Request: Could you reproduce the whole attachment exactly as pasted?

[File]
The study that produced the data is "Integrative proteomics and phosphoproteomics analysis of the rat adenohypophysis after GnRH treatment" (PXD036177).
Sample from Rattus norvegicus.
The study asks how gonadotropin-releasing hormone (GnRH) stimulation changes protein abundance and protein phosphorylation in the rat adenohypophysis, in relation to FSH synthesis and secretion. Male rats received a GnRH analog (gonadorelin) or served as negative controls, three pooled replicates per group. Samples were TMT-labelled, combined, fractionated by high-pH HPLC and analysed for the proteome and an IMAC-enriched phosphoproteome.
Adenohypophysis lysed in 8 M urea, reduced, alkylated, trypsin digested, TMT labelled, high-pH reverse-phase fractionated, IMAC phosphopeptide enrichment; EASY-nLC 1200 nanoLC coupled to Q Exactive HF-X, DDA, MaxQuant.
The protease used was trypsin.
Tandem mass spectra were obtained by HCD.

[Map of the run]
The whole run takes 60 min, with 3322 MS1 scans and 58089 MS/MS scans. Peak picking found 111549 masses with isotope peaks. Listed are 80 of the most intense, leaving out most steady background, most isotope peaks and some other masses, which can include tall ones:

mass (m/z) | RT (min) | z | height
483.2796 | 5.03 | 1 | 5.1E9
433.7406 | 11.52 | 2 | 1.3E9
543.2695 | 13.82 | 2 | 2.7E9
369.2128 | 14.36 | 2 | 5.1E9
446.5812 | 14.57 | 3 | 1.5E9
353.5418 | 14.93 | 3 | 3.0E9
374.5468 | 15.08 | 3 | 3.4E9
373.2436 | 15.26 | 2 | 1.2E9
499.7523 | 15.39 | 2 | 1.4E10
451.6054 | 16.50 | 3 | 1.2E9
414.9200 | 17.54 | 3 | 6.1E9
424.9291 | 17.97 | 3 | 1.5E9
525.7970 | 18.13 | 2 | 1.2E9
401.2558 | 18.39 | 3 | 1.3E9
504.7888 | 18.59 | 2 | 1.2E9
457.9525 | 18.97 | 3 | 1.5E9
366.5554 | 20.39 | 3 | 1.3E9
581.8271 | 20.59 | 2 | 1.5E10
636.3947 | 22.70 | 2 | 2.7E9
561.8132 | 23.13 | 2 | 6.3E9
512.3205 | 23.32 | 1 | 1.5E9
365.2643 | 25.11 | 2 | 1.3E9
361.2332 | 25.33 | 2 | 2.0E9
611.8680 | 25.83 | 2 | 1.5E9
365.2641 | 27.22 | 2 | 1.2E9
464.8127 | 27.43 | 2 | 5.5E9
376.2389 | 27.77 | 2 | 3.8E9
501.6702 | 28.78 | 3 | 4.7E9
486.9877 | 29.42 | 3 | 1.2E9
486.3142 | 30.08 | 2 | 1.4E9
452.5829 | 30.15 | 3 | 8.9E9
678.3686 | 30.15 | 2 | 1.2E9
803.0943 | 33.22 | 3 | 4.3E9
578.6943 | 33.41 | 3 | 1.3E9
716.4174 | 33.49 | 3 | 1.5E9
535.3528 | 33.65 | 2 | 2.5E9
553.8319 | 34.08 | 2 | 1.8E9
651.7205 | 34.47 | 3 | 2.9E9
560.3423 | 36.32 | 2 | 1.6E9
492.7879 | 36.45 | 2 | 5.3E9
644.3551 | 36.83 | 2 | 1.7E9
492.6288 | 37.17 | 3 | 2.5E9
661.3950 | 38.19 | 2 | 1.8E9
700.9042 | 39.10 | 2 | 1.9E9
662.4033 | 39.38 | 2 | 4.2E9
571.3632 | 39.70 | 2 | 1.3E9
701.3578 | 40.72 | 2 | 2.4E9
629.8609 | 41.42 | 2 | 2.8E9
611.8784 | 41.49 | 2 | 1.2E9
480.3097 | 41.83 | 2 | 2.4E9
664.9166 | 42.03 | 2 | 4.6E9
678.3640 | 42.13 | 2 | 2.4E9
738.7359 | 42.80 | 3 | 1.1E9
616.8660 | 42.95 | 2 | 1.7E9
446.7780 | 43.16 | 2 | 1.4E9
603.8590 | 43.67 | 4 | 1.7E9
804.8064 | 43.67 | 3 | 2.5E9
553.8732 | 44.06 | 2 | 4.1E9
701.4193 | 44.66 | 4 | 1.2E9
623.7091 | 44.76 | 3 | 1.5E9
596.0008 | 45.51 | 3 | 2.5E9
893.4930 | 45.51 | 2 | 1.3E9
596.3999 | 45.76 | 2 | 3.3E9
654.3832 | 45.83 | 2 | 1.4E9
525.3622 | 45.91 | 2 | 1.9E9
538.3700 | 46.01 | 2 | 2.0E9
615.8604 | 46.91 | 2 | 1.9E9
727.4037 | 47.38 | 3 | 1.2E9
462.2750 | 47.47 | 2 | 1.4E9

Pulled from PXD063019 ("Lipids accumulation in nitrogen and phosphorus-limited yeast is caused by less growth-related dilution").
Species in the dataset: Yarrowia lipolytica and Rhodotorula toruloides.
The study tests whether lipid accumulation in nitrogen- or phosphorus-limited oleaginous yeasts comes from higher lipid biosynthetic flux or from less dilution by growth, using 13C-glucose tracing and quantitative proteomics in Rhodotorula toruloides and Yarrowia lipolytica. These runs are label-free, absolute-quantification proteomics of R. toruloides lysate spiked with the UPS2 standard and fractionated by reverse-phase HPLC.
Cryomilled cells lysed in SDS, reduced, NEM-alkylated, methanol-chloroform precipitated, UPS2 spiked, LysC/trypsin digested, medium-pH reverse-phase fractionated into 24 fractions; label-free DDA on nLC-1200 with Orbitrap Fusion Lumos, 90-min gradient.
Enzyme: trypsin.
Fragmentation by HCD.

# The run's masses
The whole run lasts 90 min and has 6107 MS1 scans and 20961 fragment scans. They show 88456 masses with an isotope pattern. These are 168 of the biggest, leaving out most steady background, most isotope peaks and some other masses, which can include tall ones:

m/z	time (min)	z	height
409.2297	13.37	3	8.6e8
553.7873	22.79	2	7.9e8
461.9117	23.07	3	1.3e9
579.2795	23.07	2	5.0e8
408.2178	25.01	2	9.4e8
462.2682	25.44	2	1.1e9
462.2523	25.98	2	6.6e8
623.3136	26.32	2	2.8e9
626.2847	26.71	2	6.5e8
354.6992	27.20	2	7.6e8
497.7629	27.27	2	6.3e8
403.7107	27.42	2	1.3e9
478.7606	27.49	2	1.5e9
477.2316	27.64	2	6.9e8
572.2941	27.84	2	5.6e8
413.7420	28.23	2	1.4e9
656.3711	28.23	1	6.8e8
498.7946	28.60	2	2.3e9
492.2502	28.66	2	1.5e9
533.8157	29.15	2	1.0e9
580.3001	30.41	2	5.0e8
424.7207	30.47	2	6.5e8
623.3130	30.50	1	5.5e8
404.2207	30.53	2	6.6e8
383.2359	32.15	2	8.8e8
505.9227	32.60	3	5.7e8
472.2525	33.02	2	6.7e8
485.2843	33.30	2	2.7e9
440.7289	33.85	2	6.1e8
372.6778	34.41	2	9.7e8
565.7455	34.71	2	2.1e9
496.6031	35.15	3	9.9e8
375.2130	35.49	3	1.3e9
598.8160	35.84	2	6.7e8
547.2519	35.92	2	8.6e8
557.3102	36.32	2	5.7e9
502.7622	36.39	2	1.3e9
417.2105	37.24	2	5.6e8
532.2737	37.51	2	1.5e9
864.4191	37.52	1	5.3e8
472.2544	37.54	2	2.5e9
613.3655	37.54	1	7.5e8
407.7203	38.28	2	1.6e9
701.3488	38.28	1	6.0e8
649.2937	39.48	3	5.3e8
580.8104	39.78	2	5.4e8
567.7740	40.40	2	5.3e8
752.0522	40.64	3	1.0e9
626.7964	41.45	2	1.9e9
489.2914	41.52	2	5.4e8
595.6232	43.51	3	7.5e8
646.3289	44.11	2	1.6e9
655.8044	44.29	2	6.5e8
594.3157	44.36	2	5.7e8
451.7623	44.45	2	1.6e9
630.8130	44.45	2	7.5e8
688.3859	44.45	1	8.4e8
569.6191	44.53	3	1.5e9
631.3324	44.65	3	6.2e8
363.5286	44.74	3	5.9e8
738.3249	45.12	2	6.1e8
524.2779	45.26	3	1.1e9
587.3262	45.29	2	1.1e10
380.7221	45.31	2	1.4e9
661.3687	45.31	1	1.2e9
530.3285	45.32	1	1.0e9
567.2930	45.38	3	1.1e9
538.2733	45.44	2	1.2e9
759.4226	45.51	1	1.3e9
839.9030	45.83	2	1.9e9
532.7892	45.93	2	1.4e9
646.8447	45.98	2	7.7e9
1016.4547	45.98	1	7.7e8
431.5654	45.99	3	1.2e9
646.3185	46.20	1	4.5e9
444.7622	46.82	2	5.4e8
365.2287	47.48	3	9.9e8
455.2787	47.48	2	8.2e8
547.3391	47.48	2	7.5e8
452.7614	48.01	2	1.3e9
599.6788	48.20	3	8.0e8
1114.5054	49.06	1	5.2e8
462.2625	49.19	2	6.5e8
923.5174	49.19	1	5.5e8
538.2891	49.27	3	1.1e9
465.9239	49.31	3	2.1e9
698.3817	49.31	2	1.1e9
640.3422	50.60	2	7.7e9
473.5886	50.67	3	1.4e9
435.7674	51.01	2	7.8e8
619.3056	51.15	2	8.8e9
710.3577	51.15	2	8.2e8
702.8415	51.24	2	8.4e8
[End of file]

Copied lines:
The study that produced the data is "Integrative proteomics and phosphoproteomics analysis of the rat adenohypophysis after GnRH treatment" (PXD036177).
Sample from Rattus norvegicus.
The study asks how gonadotropin-releasing hormone (GnRH) stimulation changes protein abundance and protein phosphorylation in the rat adenohypophysis, in relation to FSH synthesis and secretion. Male rats received a GnRH analog (gonadorelin) or served as negative controls, three pooled replicates per group. Samples were TMT-labelled, combined, fractionated by high-pH HPLC and analysed for the proteome and an IMAC-enriched phosphoproteome.
Adenohypophysis lysed in 8 M urea, reduced, alkylated, trypsin digested, TMT labelled, high-pH reverse-phase fractionated, IMAC phosphopeptide enrichment; EASY-nLC 1200 nanoLC coupled to Q Exactive HF-X, DDA, MaxQuant.
The protease used was trypsin.
Tandem mass spectra were obtained by HCD.

[Map of the run]
The whole run takes 60 min, with 3322 MS1 scans and 58089 MS/MS scans. Peak picking found 111549 masses with isotope peaks. Listed are 80 of the most intense, leaving out most steady background, most isotope peaks and some other masses, which can include tall ones:

mass (m/z) | RT (min) | z | height
483.2796 | 5.03 | 1 | 5.1E9
433.7406 | 11.52 | 2 | 1.3E9
543.2695 | 13.82 | 2 | 2.7E9
369.2128 | 14.36 | 2 | 5.1E9
446.5812 | 14.57 | 3 | 1.5E9
353.5418 | 14.93 | 3 | 3.0E9
374.5468 | 15.08 | 3 | 3.4E9
373.2436 | 15.26 | 2 | 1.2E9
499.7523 | 15.39 | 2 | 1.4E10
451.6054 | 16.50 | 3 | 1.2E9
414.9200 | 17.54 | 3 | 6.1E9
424.9291 | 17.97 | 3 | 1.5E9
525.7970 | 18.13 | 2 | 1.2E9
401.2558 | 18.39 | 3 | 1.3E9
504.7888 | 18.59 | 2 | 1.2E9
457.9525 | 18.97 | 3 | 1.5E9
366.5554 | 20.39 | 3 | 1.3E9
581.8271 | 20.59 | 2 | 1.5E10
636.3947 | 22.70 | 2 | 2.7E9
561.8132 | 23.13 | 2 | 6.3E9
512.3205 | 23.32 | 1 | 1.5E9
365.2643 | 25.11 | 2 | 1.3E9
361.2332 | 25.33 | 2 | 2.0E9
611.8680 | 25.83 | 2 | 1.5E9
365.2641 | 27.22 | 2 | 1.2E9
464.8127 | 27.43 | 2 | 5.5E9
376.2389 | 27.77 | 2 | 3.8E9
501.6702 | 28.78 | 3 | 4.7E9
486.9877 | 29.42 | 3 | 1.2E9
486.3142 | 30.08 | 2 | 1.4E9
452.5829 | 30.15 | 3 | 8.9E9
678.3686 | 30.15 | 2 | 1.2E9
803.0943 | 33.22 | 3 | 4.3E9
578.6943 | 33.41 | 3 | 1.3E9
716.4174 | 33.49 | 3 | 1.5E9
535.3528 | 33.65 | 2 | 2.5E9
553.8319 | 34.08 | 2 | 1.8E9
651.7205 | 34.47 | 3 | 2.9E9
560.3423 | 36.32 | 2 | 1.6E9
492.7879 | 36.45 | 2 | 5.3E9
644.3551 | 36.83 | 2 | 1.7E9
492.6288 | 37.17 | 3 | 2.5E9
661.3950 | 38.19 | 2 | 1.8E9
700.9042 | 39.10 | 2 | 1.9E9
662.4033 | 39.38 | 2 | 4.2E9
571.3632 | 39.70 | 2 | 1.3E9
701.3578 | 40.72 | 2 | 2.4E9
629.8609 | 41.42 | 2 | 2.8E9
611.8784 | 41.49 | 2 | 1.2E9
480.3097 | 41.83 | 2 | 2.4E9
664.9166 | 42.03 | 2 | 4.6E9
678.3640 | 42.13 | 2 | 2.4E9
738.7359 | 42.80 | 3 | 1.1E9
616.8660 | 42.95 | 2 | 1.7E9
446.7780 | 43.16 | 2 | 1.4E9
603.8590 | 43.67 | 4 | 1.7E9
804.8064 | 43.67 | 3 | 2.5E9
553.8732 | 44.06 | 2 | 4.1E9
701.4193 | 44.66 | 4 | 1.2E9
623.7091 | 44.76 | 3 | 1.5E9
596.0008 | 45.51 | 3 | 2.5E9
893.4930 | 45.51 | 2 | 1.3E9
596.3999 | 45.76 | 2 | 3.3E9
654.3832 | 45.83 | 2 | 1.4E9
525.3622 | 45.91 | 2 | 1.9E9
538.3700 | 46.01 | 2 | 2.0E9
615.8604 | 46.91 | 2 | 1.9E9
727.4037 | 47.38 | 3 | 1.2E9
462.2750 | 47.47 | 2 | 1.4E9

Pulled from PXD063019 ("Lipids accumulation in nitrogen and phosphorus-limited yeast is caused by less growth-related dilution").
Species in the dataset: Yarrowia lipolytica and Rhodotorula toruloides.
The study tests whether lipid accumulation in nitrogen- or phosphorus-limited oleaginous yeasts comes from higher lipid biosynthetic flux or from less dilution by growth, using 13C-glucose tracing and quantitative proteomics in Rhodotorula toruloides and Yarrowia lipolytica. These runs are label-free, absolute-quantification proteomics of R. toruloides lysate spiked with the UPS2 standard and fractionated by reverse-phase HPLC.
Cryomilled cells lysed in SDS, reduced, NEM-alkylated, methanol-chloroform precipitated, UPS2 spiked, LysC/trypsin digested, medium-pH reverse-phase fractionated into 24 fractions; label-free DDA on nLC-1200 with Orbitrap Fusion Lumos, 90-min gradient.
Enzyme: trypsin.
Fragmentation by HCD.

# The run's masses
The whole run lasts 90 min and has 6107 MS1 scans and 20961 fragment scans. They show 88456 masses with an isotope pattern. These are 168 of the biggest, leaving out most steady background, most isotope peaks and some other masses, which can include tall ones:

m/z	time (min)	z	height
409.2297	13.37	3	8.6e8
553.7873	22.79	2	7.9e8
461.9117	23.07	3	1.3e9
579.2795	23.07	2	5.0e8
408.2178	25.01	2	9.4e8
462.2682	25.44	2	1.1e9
462.2523	25.98	2	6.6e8
623.3136	26.32	2	2.8e9
626.2847	26.71	2	6.5e8
354.6992	27.20	2	7.6e8
497.7629	27.27	2	6.3e8
403.7107	27.42	2	1.3e9
478.7606	27.49	2	1.5e9
477.2316	27.64	2	6.9e8
572.2941	27.84	2	5.6e8
413.7420	28.23	2	1.4e9
656.3711	28.23	1	6.8e8
498.7946	28.60	2	2.3e9
492.2502	28.66	2	1.5e9
533.8157	29.15	2	1.0e9
580.3001	30.41	2	5.0e8
424.7207	30.47	2	6.5e8
623.3130	30.50	1	5.5e8
404.2207	30.53	2	6.6e8
383.2359	32.15	2	8.8e8
505.9227	32.60	3	5.7e8
472.2525	33.02	2	6.7e8
485.2843	33.30	2	2.7e9
440.7289	33.85	2	6.1e8
372.6778	34.41	2	9.7e8
565.7455	34.71	2	2.1e9
496.6031	35.15	3	9.9e8
375.2130	35.49	3	1.3e9
598.8160	35.84	2	6.7e8
547.2519	35.92	2	8.6e8
557.3102	36.32	2	5.7e9
502.7622	36.39	2	1.3e9
417.2105	37.24	2	5.6e8
532.2737	37.51	2	1.5e9
864.4191	37.52	1	5.3e8
472.2544	37.54	2	2.5e9
613.3655	37.54	1	7.5e8
407.7203	38.28	2	1.6e9
701.3488	38.28	1	6.0e8
649.2937	39.48	3	5.3e8
580.8104	39.78	2	5.4e8
567.7740	40.40	2	5.3e8
752.0522	40.64	3	1.0e9
626.7964	41.45	2	1.9e9
489.2914	41.52	2	5.4e8
595.6232	43.51	3	7.5e8
646.3289	44.11	2	1.6e9
655.8044	44.29	2	6.5e8
594.3157	44.36	2	5.7e8
451.7623	44.45	2	1.6e9
630.8130	44.45	2	7.5e8
688.3859	44.45	1	8.4e8
569.6191	44.53	3	1.5e9
631.3324	44.65	3	6.2e8
363.5286	44.74	3	5.9e8
738.3249	45.12	2	6.1e8
524.2779	45.26	3	1.1e9
587.3262	45.29	2	1.1e10
380.7221	45.31	2	1.4e9
661.3687	45.31	1	1.2e9
530.3285	45.32	1	1.0e9
567.2930	45.38	3	1.1e9
538.2733	45.44	2	1.2e9
759.4226	45.51	1	1.3e9
839.9030	45.83	2	1.9e9
532.7892	45.93	2	1.4e9
646.8447	45.98	2	7.7e9
1016.4547	45.98	1	7.7e8
431.5654	45.99	3	1.2e9
646.3185	46.20	1	4.5e9
444.7622	46.82	2	5.4e8
365.2287	47.48	3	9.9e8
455.2787	47.48	2	8.2e8
547.3391	47.48	2	7.5e8
452.7614	48.01	2	1.3e9
599.6788	48.20	3	8.0e8
1114.5054	49.06	1	5.2e8
462.2625	49.19	2	6.5e8
923.5174	49.19	1	5.5e8
538.2891	49.27	3	1.1e9
465.9239	49.31	3	2.1e9
698.3817	49.31	2	1.1e9
640.3422	50.60	2	7.7e9
473.5886	50.67	3	1.4e9
435.7674	51.01	2	7.8e8
619.3056	51.15	2	8.8e9
710.3577	51.15	2	8.2e8
702.8415	51.24	2	8.4e8